Repeat Elections, Repeat Result?
August 27, 2015
On August 24, President Recep Tayyip Erdogan of Turkey initiated the process for what he has been calling “repeat elections” after the inconclusive result of the June 7 parliamentary elections. After meeting with the Speaker of the Turkish Grand National Assembly (TGNA), Ismet Yilmaz, in accordance with the Turkish Constitution, he invoked the directly relevant Article 116, along with the broader Article 104, one day after the expiration of the constitutionally specified 45-day clock for the formation of a new government. The following day, he invoked Article 114 in asking Ahmet Davutoglu, the Justice and Development Party (AKP) leader and caretaker prime minister since June 8, to head an interim government until the new elections. Erdogan had announced on August 21 that parliamentary elections would be held on November 1 in line with the statement of the Higher Electoral Council (YSK) the previous day that they could be held as early as on that date. This was duly confirmed by the YSK a few hours after Davutoglu was given the task of forming the interim government.
Erdogan’s decision followed the return by Davutoglu of the mandate he had been given by Erdogan on July 9 to form a coalition government. Erdogan had then ignored the demand of Republican People’s Party (CHP) leader Kemal Kilicdaroglu that he should also be given the opportunity to try to form a coalition in the remaining few days before the expiration of the limit for the formation of a government. Erdogan said that he saw “no need to do so,” notwithstanding the fact that he had stated that he might be willing to follow custom and give him the mandate back on June 13.
Davutoglu has five days to form his cabinet, which would be the first of its kind in Turkish political history. Under Article 114, the interim cabinet, which he will head, is supposed to be made up of members from all of the parties in proportion to their representation in the TGNA, with the exception of Interior, Transportation and Justice as in all pre-election periods. Consequently, the breakdown would have been eleven for the AKP, five for the CHP, and three each for the National Action Party (MHP) and Peoples’ Democratic Party (HDP). However, with the CHP and the MHP both refusing to participate, the interim government will now include only ministers from the AKP and the HDP and individuals without formal party affiliation.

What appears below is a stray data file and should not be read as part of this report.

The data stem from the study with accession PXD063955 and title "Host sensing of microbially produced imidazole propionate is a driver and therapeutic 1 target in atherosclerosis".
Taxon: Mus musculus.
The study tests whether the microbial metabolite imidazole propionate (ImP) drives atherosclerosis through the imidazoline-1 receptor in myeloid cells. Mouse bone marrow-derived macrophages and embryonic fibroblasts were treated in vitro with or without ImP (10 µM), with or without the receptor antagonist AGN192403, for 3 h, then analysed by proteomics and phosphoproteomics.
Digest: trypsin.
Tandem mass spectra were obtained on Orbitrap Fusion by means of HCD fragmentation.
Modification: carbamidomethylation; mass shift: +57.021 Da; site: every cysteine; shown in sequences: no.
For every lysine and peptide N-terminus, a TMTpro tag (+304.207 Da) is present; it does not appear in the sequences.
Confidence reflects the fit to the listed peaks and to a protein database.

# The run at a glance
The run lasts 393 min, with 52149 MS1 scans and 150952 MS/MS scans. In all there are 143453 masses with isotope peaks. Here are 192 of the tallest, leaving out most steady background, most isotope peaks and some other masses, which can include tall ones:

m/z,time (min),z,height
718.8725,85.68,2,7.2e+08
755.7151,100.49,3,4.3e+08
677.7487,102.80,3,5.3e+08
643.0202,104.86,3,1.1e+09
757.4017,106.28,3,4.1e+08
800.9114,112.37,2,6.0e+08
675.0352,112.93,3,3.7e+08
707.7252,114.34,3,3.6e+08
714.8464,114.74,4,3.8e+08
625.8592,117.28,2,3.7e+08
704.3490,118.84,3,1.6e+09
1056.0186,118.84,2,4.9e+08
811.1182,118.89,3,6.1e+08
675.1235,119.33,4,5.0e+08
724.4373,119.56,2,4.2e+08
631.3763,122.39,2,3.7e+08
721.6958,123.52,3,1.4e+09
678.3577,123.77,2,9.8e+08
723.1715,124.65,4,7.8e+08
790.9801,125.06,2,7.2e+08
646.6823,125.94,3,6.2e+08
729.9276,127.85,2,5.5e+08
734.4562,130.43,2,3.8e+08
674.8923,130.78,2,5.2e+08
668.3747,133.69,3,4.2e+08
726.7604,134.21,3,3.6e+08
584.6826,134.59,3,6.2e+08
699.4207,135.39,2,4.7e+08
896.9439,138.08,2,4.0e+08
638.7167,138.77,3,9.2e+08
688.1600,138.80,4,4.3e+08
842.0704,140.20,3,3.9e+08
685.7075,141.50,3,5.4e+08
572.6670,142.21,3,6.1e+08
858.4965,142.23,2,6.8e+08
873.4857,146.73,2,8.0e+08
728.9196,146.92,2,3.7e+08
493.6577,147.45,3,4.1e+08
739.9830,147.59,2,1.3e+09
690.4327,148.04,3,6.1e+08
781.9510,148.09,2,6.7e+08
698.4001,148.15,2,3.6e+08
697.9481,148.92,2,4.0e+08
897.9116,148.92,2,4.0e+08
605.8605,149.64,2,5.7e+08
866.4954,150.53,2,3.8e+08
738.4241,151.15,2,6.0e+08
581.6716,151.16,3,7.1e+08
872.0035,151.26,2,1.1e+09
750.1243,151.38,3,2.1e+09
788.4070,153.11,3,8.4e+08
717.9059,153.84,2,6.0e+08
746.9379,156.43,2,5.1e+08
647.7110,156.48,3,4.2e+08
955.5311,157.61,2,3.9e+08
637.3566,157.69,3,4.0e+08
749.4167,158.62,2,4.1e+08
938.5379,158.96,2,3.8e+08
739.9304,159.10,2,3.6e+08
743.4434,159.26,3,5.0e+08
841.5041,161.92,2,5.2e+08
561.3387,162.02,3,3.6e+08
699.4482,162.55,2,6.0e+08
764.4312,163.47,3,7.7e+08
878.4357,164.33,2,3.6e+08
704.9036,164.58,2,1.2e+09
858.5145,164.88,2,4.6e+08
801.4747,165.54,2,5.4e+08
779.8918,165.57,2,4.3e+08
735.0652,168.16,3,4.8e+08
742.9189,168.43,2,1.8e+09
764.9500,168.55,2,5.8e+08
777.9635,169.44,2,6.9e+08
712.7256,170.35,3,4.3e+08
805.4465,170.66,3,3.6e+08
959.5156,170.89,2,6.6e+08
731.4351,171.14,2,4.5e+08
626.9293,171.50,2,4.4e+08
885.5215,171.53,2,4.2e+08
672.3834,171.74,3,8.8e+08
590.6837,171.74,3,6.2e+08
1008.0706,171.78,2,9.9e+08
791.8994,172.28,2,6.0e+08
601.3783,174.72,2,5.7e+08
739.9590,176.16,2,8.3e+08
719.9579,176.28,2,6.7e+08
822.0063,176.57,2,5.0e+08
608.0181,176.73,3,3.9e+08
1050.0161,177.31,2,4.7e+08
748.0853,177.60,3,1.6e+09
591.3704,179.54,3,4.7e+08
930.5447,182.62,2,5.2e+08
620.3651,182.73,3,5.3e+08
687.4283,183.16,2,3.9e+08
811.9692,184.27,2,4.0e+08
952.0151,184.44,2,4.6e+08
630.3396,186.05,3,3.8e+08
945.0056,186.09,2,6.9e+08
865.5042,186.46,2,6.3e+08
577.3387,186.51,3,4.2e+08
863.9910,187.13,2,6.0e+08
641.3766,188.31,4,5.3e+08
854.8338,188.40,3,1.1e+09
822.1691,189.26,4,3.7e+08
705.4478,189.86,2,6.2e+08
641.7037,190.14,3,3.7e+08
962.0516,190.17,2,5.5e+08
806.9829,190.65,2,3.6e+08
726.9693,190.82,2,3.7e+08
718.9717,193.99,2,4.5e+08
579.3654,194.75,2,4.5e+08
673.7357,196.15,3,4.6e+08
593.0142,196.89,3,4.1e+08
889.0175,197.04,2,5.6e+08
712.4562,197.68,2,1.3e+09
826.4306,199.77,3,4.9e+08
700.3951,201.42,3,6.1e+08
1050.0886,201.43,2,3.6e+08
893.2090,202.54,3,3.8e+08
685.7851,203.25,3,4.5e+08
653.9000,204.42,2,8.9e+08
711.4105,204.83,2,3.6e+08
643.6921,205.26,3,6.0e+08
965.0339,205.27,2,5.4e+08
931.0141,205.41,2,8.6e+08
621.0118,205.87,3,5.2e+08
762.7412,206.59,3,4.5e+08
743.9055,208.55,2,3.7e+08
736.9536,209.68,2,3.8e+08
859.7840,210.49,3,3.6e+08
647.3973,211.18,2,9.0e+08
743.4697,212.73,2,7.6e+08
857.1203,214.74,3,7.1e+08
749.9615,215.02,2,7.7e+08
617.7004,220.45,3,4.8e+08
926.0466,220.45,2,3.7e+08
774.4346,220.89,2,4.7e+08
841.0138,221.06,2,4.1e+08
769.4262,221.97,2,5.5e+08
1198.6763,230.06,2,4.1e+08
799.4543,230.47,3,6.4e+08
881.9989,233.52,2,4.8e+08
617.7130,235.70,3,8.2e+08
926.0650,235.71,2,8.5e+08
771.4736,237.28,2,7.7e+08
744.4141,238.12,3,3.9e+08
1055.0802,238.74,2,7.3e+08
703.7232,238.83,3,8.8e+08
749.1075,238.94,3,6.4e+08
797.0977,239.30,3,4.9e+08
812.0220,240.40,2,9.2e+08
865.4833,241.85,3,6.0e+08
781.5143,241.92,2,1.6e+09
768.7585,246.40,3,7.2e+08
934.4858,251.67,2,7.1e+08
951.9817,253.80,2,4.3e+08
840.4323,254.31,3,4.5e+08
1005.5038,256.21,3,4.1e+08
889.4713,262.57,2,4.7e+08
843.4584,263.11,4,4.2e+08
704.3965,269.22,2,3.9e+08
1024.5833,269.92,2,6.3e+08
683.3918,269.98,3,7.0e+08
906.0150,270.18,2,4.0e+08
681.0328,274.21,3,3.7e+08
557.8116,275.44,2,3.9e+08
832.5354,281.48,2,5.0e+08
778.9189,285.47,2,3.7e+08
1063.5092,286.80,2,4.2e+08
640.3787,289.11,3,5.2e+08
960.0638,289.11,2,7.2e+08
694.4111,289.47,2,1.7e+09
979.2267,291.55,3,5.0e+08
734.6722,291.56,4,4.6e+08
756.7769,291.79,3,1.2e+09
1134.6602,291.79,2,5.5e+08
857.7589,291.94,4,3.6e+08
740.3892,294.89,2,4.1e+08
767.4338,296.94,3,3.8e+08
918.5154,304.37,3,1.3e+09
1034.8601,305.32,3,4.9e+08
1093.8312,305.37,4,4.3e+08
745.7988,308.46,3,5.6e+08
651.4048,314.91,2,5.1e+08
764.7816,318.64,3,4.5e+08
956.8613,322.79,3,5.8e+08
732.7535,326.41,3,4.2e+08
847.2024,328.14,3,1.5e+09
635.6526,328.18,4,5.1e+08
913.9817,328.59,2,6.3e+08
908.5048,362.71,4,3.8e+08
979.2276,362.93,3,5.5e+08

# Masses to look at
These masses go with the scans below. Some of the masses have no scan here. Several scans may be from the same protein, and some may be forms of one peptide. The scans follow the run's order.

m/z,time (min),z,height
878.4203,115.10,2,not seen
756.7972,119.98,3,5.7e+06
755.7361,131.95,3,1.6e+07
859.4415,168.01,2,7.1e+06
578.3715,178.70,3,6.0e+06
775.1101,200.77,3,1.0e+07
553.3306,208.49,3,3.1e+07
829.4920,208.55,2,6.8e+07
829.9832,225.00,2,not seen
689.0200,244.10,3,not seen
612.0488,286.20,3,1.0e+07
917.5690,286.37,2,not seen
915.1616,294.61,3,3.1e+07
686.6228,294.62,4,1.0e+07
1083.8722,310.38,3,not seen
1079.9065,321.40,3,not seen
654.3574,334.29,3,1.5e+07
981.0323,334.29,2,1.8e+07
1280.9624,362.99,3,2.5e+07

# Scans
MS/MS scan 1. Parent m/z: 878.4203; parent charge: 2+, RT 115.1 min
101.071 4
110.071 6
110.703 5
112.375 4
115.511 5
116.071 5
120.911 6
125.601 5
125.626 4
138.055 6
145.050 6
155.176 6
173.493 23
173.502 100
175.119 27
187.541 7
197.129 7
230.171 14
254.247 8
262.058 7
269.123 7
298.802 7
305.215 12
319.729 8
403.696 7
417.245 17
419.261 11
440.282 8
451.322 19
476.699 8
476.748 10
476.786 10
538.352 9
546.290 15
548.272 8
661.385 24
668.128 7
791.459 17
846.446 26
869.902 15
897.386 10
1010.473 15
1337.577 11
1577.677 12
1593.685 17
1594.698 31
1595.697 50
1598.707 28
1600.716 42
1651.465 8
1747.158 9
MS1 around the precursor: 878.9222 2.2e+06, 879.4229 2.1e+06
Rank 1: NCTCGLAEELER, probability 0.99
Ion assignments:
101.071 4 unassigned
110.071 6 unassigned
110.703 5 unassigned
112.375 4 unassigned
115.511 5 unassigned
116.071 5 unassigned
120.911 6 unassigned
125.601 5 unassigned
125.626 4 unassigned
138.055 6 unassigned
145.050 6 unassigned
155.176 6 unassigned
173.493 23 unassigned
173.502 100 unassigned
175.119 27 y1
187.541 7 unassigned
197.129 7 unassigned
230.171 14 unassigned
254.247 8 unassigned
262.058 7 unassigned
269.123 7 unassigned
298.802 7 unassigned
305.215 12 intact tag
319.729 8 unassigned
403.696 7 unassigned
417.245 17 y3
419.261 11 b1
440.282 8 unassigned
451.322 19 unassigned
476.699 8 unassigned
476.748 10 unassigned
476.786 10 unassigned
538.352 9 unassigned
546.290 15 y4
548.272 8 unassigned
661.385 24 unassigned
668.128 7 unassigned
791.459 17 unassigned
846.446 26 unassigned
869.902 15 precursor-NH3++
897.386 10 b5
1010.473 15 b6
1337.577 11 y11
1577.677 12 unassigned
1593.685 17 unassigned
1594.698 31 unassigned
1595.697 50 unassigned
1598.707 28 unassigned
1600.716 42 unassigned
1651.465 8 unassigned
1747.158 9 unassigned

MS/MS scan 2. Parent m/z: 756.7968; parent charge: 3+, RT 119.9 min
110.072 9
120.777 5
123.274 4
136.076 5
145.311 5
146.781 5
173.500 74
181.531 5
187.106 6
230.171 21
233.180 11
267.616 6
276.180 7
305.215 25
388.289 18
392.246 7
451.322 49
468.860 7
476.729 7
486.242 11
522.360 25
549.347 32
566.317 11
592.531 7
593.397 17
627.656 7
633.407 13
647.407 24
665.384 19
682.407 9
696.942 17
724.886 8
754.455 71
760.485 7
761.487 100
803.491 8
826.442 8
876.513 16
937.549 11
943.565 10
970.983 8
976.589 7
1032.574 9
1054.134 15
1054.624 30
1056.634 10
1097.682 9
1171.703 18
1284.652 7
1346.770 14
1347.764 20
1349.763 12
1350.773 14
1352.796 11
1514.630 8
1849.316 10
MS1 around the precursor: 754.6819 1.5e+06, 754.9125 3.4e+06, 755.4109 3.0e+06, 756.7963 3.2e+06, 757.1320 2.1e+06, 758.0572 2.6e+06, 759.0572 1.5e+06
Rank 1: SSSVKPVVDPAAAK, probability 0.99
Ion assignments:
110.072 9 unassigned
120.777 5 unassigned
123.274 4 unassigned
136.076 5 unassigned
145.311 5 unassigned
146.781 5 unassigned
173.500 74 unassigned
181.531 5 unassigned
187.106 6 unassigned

New elections had become inevitable after efforts to form a coalition broke down on August 17 following prolonged negotiations with the CHP, which collapsed after a final meeting between Davutoglu and Kilicdaroglu and a subsequent meeting between Davutoglu and MHP leader Devlet Bahceli. In retrospect, it is clear that the inability of the AKP and the CHP to agree, the effective exclusion of the predominantly Kurdish HDP from the AKP’s coalition calculations, and the MHP’s implacable opposition to a CHP-MHP-HDP arrangement because of its aversion to any kind of cooperation with the HDP, coupled with Erdogan’s unwillingness to accept without challenge the consequences of the June 7 result, had made “repeat elections” the likeliest outcome.
Running Out the Clock
After an unprecedentedly long gap of over a month, Erdogan finally gave Davutoglu, who resigned immediately after the elections but stayed on as caretaker prime minister, the mandate to form a government and thus started the 45-day clock on July 9. The delay was clearly part of Erdogan’s tactical response to the unexpected reversal in the elections and his attempt to regain the initiative. The election of Yilmaz from the AKP as TGNA Speaker with the implicit support of the MHP provided him with evidence that the division in the ranks of the opposition, which had a mathematical majority in the TGNA, gave him the opportunity to continue to control the political agenda while governing the country from his controversial palace.
Davutoglu began coalition talks on July 13 by first visiting Kilicdaroglu and stated after the meeting that the two parties had agreed to continue discussions. However, the mood was much less positive after his meeting with Bahceli the following day as the MHP leader reiterated the decision he had announced on the night of the elections that he would stay out of a coalition. Bahceli urged the AKP to form a government with the CHP and, if necessary, to include the HDP. Davutoglu’s final meeting during his initial round was a pro forma visit to HDP leader Selahattin Demirtas on July 15 during which the latter also recommended an AKP-CHP coalition.